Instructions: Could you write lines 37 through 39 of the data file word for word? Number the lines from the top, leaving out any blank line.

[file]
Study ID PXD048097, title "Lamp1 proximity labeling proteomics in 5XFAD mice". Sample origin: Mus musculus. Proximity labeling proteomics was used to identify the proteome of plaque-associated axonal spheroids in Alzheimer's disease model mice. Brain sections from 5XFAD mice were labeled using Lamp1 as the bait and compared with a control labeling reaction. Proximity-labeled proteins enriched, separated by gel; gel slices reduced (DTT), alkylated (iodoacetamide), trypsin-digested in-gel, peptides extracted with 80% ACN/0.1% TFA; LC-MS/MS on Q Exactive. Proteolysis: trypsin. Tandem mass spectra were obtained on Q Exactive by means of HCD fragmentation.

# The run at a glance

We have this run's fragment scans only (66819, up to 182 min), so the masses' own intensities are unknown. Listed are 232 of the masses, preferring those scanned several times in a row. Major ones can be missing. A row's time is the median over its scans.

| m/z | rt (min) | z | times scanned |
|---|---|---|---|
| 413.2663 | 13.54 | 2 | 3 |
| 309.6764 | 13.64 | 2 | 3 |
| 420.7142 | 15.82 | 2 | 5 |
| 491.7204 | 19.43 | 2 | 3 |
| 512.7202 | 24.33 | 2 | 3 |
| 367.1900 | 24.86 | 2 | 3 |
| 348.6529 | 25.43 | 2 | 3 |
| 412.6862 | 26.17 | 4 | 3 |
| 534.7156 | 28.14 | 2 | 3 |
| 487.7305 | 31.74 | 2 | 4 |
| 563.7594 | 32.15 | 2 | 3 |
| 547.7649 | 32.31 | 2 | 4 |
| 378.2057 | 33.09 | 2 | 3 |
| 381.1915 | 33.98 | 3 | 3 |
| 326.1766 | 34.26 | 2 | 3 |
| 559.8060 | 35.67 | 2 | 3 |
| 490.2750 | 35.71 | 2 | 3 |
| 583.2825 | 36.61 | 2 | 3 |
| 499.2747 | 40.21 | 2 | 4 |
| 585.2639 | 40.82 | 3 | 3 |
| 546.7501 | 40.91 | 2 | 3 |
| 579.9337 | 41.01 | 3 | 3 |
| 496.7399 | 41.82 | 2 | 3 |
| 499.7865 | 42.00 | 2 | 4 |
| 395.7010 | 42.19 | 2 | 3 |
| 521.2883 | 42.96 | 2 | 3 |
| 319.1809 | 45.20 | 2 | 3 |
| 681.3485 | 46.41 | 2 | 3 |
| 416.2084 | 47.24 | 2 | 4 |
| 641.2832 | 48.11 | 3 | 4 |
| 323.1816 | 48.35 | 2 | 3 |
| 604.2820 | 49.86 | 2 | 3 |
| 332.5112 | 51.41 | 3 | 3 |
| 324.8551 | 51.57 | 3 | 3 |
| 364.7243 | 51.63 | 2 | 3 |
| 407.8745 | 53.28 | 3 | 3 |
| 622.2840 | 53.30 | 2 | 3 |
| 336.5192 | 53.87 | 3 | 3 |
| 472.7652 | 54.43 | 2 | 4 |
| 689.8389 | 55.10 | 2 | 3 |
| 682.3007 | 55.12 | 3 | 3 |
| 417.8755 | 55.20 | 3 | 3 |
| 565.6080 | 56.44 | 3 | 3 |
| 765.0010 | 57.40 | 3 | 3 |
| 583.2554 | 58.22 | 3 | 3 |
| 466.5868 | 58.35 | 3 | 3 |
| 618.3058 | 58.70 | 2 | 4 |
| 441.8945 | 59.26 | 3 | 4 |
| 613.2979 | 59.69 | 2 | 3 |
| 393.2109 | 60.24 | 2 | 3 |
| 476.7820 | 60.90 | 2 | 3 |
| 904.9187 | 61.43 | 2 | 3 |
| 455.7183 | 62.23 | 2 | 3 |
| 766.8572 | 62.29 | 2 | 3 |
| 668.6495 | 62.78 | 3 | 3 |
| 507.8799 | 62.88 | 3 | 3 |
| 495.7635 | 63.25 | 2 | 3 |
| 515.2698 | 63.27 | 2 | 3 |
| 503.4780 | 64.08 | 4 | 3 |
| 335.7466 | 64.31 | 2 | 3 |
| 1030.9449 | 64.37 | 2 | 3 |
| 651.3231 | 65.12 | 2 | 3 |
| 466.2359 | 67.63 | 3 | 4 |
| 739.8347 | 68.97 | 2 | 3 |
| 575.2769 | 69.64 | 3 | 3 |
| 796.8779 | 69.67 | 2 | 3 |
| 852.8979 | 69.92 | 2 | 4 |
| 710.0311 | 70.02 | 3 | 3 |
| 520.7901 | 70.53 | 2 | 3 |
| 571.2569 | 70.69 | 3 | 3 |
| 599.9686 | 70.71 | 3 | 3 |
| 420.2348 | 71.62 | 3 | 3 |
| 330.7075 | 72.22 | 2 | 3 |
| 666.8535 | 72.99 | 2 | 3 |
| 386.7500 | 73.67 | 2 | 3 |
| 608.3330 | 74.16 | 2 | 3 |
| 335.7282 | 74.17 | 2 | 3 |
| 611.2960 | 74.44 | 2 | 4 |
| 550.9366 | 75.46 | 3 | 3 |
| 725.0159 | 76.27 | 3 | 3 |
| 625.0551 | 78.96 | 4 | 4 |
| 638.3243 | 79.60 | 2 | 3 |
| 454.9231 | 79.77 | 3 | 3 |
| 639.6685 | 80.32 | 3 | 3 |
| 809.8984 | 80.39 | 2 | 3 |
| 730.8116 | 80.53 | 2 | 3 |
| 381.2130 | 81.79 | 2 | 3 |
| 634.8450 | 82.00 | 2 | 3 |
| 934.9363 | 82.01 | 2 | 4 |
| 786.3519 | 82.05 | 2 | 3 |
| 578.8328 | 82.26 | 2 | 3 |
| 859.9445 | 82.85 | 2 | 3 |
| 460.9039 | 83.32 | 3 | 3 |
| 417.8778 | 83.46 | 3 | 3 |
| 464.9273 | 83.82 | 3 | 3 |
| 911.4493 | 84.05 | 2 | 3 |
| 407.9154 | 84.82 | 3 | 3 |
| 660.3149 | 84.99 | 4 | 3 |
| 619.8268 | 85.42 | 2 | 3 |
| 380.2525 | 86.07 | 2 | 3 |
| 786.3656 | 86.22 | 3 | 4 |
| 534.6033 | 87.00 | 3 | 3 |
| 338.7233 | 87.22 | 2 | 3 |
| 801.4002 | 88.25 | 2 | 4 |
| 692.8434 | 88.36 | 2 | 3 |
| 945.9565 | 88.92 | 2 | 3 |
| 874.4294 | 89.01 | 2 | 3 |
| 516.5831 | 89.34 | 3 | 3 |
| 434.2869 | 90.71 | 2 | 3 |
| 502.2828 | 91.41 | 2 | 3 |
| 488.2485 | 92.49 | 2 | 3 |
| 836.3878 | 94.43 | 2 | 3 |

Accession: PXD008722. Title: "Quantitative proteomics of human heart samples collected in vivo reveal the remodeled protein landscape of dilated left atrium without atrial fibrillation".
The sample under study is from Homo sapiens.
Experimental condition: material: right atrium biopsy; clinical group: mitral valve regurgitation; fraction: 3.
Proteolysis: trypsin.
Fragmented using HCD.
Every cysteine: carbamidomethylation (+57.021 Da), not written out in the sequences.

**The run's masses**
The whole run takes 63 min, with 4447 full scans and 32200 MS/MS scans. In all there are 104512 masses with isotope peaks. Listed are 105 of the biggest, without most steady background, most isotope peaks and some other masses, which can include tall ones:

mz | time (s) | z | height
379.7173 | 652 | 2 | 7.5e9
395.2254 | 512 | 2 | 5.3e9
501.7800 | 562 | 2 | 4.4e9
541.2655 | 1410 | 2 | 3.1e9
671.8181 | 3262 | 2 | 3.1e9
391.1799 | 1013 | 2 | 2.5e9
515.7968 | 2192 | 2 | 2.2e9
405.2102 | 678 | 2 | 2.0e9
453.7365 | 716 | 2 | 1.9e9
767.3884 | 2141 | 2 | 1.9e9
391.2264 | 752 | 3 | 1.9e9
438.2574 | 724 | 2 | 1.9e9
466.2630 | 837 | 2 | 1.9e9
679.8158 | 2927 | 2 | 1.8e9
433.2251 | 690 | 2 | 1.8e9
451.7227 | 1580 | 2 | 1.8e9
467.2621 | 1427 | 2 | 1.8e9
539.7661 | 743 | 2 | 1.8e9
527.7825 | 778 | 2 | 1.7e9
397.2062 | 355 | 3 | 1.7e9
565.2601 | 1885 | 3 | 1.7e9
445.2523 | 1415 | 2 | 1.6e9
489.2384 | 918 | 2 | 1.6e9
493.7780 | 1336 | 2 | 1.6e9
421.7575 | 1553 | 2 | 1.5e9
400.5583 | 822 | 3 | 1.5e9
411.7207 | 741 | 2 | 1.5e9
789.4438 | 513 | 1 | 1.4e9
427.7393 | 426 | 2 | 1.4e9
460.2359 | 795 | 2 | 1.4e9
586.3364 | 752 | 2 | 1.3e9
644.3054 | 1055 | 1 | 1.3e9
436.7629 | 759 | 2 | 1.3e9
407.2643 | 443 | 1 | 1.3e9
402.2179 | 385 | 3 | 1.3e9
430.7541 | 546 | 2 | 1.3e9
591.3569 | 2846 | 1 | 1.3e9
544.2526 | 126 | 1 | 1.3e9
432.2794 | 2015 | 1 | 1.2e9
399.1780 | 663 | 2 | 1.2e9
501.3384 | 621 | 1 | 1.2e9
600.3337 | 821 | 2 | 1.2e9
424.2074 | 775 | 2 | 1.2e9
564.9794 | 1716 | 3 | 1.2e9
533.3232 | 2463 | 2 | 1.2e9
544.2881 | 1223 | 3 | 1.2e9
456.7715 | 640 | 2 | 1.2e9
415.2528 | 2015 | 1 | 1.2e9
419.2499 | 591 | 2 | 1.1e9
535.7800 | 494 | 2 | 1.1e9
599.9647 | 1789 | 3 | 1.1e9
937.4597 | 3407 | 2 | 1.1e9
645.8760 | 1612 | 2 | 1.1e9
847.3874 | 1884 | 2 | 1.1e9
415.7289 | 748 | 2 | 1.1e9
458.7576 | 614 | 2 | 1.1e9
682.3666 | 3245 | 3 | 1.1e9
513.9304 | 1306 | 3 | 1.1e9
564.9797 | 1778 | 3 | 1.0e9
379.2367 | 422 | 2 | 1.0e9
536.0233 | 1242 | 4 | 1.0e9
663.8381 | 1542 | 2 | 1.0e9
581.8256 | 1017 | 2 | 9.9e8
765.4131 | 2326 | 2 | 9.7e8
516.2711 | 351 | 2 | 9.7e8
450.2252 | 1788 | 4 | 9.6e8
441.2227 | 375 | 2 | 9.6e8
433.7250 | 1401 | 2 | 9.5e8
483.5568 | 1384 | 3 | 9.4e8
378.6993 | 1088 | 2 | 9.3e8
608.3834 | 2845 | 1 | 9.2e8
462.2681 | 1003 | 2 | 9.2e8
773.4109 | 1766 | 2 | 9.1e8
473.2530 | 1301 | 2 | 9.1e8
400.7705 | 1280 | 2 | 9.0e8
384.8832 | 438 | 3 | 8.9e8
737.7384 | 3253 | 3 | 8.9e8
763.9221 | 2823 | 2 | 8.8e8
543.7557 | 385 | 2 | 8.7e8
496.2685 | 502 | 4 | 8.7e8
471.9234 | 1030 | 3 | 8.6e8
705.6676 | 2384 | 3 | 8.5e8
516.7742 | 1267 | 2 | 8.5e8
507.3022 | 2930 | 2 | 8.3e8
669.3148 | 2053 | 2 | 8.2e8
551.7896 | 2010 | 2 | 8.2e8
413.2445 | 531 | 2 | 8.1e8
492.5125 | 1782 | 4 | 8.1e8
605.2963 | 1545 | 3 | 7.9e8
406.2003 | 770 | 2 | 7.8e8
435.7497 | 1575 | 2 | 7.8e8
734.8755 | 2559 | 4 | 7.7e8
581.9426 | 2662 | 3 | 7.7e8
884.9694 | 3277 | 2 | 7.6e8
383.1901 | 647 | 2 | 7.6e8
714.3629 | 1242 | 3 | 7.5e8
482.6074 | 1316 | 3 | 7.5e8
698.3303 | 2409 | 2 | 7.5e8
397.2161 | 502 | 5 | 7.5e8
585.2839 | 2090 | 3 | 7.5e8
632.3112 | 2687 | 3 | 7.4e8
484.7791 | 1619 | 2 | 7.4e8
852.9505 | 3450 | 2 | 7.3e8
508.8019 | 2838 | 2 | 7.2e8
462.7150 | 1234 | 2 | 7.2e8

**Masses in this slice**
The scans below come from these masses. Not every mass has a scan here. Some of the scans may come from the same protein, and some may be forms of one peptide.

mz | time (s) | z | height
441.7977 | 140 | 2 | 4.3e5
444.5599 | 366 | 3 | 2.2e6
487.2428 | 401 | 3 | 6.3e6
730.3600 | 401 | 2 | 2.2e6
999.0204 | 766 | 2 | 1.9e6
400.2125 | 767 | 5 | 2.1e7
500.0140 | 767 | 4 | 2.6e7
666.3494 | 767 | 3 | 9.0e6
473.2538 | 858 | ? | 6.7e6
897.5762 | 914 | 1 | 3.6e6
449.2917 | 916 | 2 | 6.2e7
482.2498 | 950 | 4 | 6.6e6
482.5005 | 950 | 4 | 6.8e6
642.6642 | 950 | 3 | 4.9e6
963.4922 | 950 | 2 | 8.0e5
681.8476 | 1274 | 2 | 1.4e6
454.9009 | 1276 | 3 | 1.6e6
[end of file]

| 604.2820 | 49.86 | 2 | 3 |
| 332.5112 | 51.41 | 3 | 3 |
| 324.8551 | 51.57 | 3 | 3 |